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Article

Coupling Effects of Strain Rate and Low Temperature on the Dynamic Mechanical Properties of Frozen Water-Saturated Sandstone

1
State Key Laboratory of Disaster Prevention and Mitigation of Explosion & Impact, Army Engineering University of PLA, Nanjing 210007, China
2
State Key Laboratory for Geomechanics & Deep Underground Engineering, China University of Mining & Technology, Xuzhou 211116, China
*
Authors to whom correspondence should be addressed.
Water 2022, 14(21), 3513; https://doi.org/10.3390/w14213513
Received: 5 October 2022 / Revised: 23 October 2022 / Accepted: 26 October 2022 / Published: 2 November 2022
(This article belongs to the Special Issue Research on Rock Mechanics under Freeze-Thaw Action)

Abstract

:
The mechanical properties of water-rich rocks in a subzero temperature environment are quite different from those at room temperature, which introduces many unexpected engineering hazards. The dynamic compressive behaviors of frozen water-saturated sandstone are related to strain rate and temperature at different degrees. In this paper, quasi-static and dynamic tests were conducted on the saturated sandstone utilizing the MTS-816 apparatus and the modified split Hopkinson pressure bar (SHPB) device with a freezing module, which are constrained at a temperature range of −1 °C~−20 °C and a strain rate range of 10−5 s−1~200 s−1. The coupling effect of strain rate and temperature on the mechanical characteristics of saturated sandstone is systematically investigated. It is found that the quasi-static compressive strength of frozen saturated sandstone increases with the applied temperature from −1 °C to −5 °C and decreases with that from −5 °C to −20 °C, while the dynamic compressive strength exhibits an opposite trend. Different from the primary shear failure under quasi-static tests, the failure pattern of the frozen specimens becomes tensile failure under dynamic tests with an evident sensitivity to the applied temperature. Furthermore, the dissipated energy can be positively correlated with strain rate, while the growth rate of dissipated energy decreases with the applied temperature from −1 °C to −5 °C and increases with that from −5 °C to −20 °C. A new water-ice phase transition mechanism was further introduced, which divided the freezing process of water-saturated rock into the intensive stage and the stable water-ice phase transition stage. The underlying mechanism of water-ice phase transition governing the dynamic mechanical behavior of frozen saturated sandstone was also revealed.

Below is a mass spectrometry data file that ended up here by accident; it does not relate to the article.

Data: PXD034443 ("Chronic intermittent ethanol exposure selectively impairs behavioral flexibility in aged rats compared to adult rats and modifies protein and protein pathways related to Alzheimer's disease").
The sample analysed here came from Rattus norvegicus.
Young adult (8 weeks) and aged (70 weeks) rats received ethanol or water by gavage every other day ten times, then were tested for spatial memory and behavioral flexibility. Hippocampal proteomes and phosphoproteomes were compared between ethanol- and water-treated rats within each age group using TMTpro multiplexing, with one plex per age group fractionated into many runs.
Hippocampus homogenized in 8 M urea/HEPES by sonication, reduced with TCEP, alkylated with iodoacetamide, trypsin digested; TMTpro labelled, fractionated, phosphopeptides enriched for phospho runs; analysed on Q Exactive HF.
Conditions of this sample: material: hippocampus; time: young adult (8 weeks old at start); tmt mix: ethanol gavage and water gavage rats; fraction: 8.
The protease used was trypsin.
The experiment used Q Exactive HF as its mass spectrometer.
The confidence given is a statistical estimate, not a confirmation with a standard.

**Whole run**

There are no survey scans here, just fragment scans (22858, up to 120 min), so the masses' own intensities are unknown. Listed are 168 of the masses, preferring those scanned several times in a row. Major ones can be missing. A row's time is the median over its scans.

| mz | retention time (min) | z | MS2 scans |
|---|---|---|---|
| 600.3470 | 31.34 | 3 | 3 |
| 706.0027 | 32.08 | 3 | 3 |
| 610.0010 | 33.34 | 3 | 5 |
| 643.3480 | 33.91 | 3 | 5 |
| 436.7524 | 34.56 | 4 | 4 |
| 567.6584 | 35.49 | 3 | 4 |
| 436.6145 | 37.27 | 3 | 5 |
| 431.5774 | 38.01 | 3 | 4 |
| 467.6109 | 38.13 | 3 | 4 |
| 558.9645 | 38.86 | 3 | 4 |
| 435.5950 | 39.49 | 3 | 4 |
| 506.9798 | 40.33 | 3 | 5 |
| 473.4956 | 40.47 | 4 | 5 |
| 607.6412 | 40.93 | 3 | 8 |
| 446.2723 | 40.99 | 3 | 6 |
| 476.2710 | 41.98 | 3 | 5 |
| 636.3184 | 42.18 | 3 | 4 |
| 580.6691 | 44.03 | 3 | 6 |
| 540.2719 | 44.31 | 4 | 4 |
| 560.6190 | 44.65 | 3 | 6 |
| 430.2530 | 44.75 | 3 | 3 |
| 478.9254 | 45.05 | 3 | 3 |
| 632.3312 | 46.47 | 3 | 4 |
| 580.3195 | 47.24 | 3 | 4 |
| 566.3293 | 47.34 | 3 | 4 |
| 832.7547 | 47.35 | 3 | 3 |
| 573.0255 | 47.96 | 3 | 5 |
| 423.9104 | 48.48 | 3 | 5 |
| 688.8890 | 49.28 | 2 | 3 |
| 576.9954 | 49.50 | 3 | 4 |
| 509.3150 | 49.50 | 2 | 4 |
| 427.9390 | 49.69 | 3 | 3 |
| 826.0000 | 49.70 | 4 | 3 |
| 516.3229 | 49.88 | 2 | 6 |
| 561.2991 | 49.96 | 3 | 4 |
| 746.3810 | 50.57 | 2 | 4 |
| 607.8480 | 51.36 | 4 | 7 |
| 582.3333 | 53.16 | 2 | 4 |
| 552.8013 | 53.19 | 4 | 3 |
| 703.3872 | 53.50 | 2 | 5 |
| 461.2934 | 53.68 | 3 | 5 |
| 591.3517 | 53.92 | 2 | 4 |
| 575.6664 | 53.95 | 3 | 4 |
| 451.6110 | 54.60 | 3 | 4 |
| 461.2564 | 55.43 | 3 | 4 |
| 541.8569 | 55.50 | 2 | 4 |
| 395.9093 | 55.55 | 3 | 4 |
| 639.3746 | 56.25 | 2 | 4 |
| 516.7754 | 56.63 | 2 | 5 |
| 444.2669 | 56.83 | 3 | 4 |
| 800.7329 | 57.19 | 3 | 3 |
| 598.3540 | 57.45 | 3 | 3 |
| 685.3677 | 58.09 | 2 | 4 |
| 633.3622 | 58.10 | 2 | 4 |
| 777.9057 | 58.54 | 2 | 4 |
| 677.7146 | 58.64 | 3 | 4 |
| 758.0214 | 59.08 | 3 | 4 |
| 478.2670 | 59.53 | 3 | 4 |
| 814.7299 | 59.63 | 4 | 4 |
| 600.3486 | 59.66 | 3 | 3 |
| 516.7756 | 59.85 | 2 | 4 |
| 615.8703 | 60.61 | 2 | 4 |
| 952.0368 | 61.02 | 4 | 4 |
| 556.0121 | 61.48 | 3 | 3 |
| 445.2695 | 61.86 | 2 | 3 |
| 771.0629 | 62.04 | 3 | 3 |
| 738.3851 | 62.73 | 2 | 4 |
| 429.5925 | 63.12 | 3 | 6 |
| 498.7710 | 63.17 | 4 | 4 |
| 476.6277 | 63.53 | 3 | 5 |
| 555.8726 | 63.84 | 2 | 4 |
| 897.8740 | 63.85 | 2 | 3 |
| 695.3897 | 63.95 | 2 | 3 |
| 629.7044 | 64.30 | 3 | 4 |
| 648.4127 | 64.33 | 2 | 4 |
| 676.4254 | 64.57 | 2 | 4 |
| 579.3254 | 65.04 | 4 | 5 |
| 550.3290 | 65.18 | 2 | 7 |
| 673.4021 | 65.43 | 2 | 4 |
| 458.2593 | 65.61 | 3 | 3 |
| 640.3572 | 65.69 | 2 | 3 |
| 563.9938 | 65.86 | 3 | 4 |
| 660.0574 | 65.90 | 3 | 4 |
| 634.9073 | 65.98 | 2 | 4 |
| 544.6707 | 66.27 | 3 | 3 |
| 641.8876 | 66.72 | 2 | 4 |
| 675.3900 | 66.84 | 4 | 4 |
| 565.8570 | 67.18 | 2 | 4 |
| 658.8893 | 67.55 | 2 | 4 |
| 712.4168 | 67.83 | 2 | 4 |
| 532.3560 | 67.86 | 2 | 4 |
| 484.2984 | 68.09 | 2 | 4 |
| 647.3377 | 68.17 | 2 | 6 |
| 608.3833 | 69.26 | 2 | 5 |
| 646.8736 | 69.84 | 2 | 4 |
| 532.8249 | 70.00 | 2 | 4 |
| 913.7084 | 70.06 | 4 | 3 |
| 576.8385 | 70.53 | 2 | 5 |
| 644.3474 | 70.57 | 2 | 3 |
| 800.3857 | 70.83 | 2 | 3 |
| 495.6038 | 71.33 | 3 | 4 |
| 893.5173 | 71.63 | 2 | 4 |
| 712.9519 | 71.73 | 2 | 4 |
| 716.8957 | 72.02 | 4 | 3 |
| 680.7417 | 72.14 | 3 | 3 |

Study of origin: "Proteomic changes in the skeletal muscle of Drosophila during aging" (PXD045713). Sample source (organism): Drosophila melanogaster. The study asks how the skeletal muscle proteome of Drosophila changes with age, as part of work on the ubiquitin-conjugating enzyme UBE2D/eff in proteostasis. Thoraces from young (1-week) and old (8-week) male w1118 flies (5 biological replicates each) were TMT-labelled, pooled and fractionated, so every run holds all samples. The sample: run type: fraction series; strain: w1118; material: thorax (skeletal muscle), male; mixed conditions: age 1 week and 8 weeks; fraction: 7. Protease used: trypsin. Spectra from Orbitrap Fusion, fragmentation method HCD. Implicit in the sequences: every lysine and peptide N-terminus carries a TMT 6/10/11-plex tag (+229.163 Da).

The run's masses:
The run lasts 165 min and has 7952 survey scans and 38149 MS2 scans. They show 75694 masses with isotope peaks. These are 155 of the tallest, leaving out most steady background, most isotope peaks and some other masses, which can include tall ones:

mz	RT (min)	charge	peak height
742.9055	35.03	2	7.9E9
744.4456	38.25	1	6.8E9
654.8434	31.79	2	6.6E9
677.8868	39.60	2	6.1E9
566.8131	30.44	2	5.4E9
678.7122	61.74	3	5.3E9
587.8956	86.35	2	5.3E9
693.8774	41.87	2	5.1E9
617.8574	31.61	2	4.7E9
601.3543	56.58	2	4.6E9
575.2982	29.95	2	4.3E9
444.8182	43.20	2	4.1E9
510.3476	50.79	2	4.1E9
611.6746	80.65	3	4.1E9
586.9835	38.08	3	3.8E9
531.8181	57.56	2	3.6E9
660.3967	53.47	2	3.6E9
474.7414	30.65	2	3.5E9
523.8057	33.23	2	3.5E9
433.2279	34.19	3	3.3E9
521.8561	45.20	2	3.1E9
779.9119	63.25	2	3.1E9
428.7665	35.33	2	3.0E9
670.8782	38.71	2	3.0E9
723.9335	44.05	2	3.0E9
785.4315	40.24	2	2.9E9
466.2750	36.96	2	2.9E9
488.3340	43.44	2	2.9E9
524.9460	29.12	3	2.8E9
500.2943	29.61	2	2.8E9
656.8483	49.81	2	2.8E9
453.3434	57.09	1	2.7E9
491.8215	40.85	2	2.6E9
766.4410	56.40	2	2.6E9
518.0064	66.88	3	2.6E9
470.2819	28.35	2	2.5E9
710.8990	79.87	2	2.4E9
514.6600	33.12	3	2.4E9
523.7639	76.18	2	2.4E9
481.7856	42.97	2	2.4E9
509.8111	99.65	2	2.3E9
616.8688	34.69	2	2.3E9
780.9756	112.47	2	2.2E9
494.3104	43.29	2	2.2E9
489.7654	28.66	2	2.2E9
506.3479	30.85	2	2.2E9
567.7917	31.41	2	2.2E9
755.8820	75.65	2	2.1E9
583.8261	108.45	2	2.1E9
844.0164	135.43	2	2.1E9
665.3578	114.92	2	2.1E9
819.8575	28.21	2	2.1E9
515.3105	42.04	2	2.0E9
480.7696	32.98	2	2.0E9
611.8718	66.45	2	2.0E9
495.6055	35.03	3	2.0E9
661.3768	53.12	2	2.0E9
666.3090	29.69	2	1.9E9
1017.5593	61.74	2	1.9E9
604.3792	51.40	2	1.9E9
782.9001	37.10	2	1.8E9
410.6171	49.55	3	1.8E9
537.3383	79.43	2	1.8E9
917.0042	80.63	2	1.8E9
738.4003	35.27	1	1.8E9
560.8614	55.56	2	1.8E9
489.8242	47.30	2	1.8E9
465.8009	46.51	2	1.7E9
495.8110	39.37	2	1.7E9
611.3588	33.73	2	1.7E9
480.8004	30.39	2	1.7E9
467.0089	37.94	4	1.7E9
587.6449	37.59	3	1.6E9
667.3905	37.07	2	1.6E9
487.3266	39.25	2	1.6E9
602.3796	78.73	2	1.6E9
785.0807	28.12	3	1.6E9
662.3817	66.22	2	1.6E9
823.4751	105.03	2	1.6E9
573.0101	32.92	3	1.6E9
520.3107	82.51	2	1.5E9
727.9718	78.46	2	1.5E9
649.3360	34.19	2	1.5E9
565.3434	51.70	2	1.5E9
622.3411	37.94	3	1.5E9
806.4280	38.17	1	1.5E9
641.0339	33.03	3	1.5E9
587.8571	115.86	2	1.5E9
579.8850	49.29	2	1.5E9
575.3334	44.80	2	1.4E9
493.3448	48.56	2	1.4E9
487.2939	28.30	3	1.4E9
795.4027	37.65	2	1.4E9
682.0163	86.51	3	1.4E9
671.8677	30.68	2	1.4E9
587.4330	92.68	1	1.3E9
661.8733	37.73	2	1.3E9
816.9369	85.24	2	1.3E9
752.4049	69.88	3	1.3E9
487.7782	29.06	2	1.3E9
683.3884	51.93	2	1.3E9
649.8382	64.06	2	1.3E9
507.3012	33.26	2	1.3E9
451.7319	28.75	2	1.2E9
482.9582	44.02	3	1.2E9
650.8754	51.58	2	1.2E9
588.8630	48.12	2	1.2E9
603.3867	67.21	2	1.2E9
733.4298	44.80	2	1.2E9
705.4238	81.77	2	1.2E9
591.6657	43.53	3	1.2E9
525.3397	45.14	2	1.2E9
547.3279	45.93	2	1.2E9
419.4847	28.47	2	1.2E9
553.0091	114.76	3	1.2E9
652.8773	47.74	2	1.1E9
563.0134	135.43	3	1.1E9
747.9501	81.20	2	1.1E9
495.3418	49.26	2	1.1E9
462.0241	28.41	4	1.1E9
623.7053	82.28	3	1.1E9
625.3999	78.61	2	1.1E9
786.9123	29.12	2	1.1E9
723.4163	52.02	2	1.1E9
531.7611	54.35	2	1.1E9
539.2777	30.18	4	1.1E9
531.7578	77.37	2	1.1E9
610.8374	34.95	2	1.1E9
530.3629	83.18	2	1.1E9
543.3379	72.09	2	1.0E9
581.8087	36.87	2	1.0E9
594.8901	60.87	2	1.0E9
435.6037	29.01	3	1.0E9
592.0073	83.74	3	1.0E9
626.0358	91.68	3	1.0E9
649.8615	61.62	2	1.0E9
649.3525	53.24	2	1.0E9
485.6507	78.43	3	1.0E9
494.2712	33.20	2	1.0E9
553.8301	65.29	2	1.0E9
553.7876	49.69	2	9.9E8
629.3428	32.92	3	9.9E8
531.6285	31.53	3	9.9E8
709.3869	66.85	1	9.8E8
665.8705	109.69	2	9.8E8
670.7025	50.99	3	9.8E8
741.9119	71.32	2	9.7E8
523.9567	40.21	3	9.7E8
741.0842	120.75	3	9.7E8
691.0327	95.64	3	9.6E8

1. Introduction

For underground rock engineering, the rock mass is rich in groundwater, which places the rock in a state of infiltration. Especially, the water-rock interaction mechanism changes the internal structure of the sandstone, resulting in the deterioration of mechanical properties [1,2]. On the other hand, cold area constructions have been extensively developing in recent years, such as the Qinghai-Tibet Railway, Siberian Railway, China-Russia Crude Oil Pipeline, and Osaka Mountain Highway Tunnel in cold regions. Cold regions are characterized by a long duration of a low-temperature environment throughout the year with relatively concentrated rainfall. The phase change from water to ice in the pore at subzero temperatures results in many disastrous problems such as cracks in the frozen rock by frost heaving force, subgrade deformation of highway and railway, and so on, as shown in Figure 1. Besides this, the freezing technique as shown in Figure 2 is widely used in engineering construction to stabilize the surrounding strata. It uses artificial refrigeration technology to turn natural rock into frozen rock, and thus increases the strength and stability of the rock, while the strength enhancement is still ambiguous.